When it comes to business and the private sector, President Obama and top Democrats are all about accountability.
Banks: “When we learn that a major bank has serious problems, we will hold accountable those responsible,” President Obama says.
Oil companies: “The person who makes the mistake ought to be responsible,” according to Florida senator Ben Nelson.
Auto makers: “Manufacturers [are] on notice that they will be held accountable if they fail to quickly report and address safety-related defects,” said transportation secretary Anthony Foxx.
Food processors: “Anyone who knowingly and willingly put American families at risk should be held responsible to the fullest extent of the law,” declared Representative Rosa DeLauro, after a series of beef recalls.
Don’t get me wrong, accountability is a good thing. Especially when criminality or willful negligence is involved, there may well be a role for the government in holding business accountable. More important, when businesses screw up, the market itself extracts a price: Share prices drop. Market share shrinks. People lose their jobs. Just ask former Target CEO Gregg Steinhafel.
But when it comes to the government itself, there is precious little accountability.
Take the ongoing scandal in the VA health system. In Phoenix, where news of secret waiting lists first broke, up to 40 veterans reportedly died while awaiting care. There is now evidence of wrongdoing at 26 facilities in seven states. One can only imagine how outraged President Obama would be if some private company acted half so irresponsibly. Democrats would be lined up at the microphone to demand action; Harry Reid would probably blame the Koch brothers.
Yet, the VA scandal has generated no such response. No one has been fired. General Eric Shinseki, who has run the department for the last six years, but who — like the president himself — apparently learned about the scandal from the newspapers, is still in charge. When the House voted last week 330–33 for legislation that would make it easier for the VA secretary to fire people, Shinseki opposed it. Exactly one person, an undersecretary, has resigned so far, and he had already announced that he was leaving. Not only do the administrators in the Phoenix hospital where the whole thing began still have their jobs, they actually got bonuses this year — a move that was only reversed after the media raised an outcry.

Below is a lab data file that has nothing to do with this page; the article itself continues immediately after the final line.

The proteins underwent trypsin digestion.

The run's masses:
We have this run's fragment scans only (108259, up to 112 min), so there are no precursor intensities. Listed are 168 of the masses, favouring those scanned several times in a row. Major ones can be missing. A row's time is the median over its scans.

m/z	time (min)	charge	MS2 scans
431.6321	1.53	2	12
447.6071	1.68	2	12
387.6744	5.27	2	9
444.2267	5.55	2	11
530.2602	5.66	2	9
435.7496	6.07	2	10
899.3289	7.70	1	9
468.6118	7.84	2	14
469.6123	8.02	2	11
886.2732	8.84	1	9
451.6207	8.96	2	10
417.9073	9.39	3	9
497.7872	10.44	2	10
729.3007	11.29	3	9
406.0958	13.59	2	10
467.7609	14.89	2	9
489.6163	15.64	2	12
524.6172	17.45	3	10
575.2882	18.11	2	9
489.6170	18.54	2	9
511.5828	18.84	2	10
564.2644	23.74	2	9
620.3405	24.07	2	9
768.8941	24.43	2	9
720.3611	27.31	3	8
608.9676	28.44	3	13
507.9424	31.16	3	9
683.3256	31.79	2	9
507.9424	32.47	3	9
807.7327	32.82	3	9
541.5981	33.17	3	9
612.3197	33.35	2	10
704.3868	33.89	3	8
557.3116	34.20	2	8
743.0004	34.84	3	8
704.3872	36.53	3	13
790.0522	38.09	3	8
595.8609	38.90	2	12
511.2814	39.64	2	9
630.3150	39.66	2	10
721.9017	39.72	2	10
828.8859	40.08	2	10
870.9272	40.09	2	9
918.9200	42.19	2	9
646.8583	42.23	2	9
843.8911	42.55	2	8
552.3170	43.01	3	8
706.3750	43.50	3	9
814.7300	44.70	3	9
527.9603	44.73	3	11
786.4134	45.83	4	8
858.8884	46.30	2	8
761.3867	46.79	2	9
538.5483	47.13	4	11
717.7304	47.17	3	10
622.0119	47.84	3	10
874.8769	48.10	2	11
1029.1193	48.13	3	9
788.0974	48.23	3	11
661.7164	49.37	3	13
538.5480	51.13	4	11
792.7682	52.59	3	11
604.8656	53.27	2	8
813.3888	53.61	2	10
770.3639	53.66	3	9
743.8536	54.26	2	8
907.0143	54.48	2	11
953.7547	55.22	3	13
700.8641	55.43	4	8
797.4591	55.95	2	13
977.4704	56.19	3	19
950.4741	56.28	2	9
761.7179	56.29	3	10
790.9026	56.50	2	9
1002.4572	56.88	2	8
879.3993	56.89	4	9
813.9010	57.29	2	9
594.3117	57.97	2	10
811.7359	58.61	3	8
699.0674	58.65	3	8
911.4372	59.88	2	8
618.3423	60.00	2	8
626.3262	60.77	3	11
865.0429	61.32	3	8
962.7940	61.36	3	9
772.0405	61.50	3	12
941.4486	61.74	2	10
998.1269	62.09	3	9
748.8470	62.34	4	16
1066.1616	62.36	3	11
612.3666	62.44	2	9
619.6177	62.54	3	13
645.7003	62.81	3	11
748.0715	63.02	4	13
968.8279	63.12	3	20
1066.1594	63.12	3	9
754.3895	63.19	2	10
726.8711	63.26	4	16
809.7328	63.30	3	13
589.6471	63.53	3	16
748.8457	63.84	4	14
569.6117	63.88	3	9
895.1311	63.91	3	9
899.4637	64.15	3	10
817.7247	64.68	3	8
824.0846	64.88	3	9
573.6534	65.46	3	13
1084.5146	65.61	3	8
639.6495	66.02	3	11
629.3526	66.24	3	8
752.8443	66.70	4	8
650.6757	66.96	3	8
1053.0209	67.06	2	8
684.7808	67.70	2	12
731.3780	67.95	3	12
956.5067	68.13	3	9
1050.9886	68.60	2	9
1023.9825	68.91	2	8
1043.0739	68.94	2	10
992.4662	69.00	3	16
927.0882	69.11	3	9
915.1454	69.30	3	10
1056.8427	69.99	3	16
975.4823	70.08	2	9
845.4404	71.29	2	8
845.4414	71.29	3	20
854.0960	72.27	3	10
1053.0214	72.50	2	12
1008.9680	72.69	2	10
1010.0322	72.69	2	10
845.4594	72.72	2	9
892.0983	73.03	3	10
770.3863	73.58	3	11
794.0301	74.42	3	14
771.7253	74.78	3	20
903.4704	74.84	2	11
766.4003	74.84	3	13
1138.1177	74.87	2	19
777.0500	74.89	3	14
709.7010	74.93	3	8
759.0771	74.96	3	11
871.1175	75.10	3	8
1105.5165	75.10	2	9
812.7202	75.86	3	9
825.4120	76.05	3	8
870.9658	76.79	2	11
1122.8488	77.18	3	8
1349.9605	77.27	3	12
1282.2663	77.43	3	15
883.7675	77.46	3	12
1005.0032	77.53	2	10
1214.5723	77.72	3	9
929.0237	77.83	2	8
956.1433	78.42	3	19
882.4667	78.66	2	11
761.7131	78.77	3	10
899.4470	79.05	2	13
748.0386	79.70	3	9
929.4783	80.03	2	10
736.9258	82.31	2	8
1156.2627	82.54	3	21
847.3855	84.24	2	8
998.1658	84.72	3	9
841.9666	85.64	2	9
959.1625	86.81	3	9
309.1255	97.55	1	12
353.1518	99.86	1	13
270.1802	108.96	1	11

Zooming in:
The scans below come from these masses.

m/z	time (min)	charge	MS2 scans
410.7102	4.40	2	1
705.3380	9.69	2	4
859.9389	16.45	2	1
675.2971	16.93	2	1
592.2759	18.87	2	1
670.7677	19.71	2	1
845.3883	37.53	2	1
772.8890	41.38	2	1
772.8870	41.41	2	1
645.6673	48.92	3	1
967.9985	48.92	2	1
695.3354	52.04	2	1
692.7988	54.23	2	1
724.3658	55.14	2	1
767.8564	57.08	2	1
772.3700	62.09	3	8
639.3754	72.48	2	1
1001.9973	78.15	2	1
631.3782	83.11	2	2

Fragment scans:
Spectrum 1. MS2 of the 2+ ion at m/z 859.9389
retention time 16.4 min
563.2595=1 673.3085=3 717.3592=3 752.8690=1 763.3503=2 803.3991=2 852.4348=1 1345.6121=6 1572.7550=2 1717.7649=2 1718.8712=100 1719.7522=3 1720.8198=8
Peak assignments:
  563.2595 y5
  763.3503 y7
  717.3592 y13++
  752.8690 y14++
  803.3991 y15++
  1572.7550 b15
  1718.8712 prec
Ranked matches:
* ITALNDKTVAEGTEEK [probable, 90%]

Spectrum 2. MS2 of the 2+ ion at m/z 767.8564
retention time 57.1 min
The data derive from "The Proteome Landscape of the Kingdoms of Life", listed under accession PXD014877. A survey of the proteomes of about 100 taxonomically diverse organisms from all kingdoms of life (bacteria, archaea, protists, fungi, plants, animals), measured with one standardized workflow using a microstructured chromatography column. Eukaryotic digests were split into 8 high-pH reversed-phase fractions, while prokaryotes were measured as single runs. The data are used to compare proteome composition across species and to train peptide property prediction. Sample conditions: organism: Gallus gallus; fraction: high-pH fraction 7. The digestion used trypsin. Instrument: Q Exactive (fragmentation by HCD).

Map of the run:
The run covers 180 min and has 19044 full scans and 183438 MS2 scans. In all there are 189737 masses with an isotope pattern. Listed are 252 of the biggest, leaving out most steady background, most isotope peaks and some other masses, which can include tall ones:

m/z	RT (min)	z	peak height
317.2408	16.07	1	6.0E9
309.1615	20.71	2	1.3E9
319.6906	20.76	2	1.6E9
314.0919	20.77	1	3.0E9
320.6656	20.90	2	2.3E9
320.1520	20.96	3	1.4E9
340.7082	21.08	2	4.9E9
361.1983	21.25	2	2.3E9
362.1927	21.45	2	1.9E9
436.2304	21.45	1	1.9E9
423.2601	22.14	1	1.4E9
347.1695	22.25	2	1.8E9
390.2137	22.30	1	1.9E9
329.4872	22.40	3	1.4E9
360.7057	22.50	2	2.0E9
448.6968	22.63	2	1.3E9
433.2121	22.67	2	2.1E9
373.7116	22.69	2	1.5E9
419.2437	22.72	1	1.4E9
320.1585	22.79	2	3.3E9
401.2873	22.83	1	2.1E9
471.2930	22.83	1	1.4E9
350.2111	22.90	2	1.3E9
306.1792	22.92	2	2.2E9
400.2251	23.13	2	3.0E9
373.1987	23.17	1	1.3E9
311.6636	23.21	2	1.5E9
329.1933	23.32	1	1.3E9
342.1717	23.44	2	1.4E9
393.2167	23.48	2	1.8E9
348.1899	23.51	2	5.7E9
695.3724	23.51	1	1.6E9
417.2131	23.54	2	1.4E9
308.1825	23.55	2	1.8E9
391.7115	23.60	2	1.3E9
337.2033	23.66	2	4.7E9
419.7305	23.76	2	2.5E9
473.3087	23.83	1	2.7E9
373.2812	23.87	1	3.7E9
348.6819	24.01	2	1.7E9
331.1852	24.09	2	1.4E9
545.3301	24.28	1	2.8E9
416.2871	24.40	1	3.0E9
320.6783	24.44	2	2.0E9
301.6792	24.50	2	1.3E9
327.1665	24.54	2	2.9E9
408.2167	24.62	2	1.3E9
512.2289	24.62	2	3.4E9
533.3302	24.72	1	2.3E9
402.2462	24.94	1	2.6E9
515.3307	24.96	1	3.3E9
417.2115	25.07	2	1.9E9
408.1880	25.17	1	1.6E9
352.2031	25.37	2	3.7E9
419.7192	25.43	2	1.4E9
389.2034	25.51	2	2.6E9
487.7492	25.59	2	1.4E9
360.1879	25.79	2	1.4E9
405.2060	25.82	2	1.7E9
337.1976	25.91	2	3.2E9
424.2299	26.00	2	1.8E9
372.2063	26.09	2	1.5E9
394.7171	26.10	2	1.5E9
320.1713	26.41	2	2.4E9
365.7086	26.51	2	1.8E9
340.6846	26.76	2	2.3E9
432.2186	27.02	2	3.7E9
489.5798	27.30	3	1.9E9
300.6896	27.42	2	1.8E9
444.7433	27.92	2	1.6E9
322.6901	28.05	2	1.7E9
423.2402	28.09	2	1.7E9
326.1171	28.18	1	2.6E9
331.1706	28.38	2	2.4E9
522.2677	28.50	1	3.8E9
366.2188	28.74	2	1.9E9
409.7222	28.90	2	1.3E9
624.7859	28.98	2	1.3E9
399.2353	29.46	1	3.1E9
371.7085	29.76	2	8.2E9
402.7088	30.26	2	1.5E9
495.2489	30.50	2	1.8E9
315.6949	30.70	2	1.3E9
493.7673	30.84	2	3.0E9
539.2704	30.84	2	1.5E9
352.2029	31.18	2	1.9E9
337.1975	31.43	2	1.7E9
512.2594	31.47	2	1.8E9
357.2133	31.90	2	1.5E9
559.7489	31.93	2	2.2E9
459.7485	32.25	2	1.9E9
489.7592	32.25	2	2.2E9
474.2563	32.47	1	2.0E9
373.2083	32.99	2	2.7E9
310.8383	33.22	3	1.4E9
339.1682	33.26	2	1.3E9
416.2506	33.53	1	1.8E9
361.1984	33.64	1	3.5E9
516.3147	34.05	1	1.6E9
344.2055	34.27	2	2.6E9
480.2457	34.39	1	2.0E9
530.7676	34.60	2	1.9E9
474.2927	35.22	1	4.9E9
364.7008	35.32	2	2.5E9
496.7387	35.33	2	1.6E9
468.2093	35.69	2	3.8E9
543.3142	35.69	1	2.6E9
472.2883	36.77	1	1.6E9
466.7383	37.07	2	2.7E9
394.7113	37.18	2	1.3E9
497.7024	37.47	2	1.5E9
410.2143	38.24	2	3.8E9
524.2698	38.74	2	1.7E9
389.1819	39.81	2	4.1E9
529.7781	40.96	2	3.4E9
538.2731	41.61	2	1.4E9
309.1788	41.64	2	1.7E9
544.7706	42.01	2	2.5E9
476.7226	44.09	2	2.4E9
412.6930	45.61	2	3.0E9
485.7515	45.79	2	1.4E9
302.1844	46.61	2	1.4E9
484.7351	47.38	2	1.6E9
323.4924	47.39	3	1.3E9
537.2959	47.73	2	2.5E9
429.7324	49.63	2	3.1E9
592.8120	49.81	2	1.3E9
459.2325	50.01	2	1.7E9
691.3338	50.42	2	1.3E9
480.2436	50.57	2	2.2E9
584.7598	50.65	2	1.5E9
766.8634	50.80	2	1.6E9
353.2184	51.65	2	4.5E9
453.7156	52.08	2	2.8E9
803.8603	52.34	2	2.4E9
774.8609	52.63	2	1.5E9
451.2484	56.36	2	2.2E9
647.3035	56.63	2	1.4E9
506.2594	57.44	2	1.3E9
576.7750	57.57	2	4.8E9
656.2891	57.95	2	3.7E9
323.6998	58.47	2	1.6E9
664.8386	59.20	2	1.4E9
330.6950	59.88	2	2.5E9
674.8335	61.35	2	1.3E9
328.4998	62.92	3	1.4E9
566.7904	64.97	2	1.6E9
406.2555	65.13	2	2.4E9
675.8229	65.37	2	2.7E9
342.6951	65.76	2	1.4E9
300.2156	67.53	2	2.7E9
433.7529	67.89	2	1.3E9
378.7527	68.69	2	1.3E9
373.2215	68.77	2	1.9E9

This is hardly an isolated case. Who can forget the debacle that was — and continues to be — HealthCare.gov? The chief information officer at the bureaucracy that produced it, Tony Trenkle, resigned, but the administration repeatedly refused to say if he was asked to step down. Trenkle may or may not have served as a fall guy, but HHS secretary Kathleen Sebelius, who oversaw the entire disastrous project, was kept on.
If the IRS targeting of tea-party groups wasn’t outright criminal, it was at least massively incompetent. But so far, the only IRS official to lose their job over the scandal has been Lois Lerner — and she had to plead the Fifth before she did. The woman who headed the tax-exempt groups office from 2009 to 2012, Sarah Hall Ingram, is still at the IRS. She now directs the part of the IRS that oversees compliance with Mr. Obama’s Affordable Care Act.
And one doesn’t have to indulge in conspiracy theories to recognize that something went seriously wrong in Benghazi. At the very least our diplomats were sent into harm’s way without proper security. Accountability? As Hilary Clinton would say, “What difference does it make now?” Very little, it appears, since the four diplomats put on temporary leave after an investigation have merely been “reassigned” elsewhere at State.
This is not just a partisan problem or the incompetence of a single presidency. After all, the Bush presidency was not exactly a model of accountability. (Who lost their job over “weapons of mass destruction?”) Rather, it is endemic to government.
Just consider government programs themselves. No matter how badly they fail or how much they exceed cost estimates, they are almost never terminated. In fact, failure is usually seen as a reason to increase funding.
Perhaps, before we put too much faith in government, we should have a little less talk about accountability . . . and a little bit more, well, accountability.
— Michael Tanner is a senior fellow at the Cato Institute and the author of Leviathan on the Right: How Big-Government Conservatism Brought Down the Republican Revolution.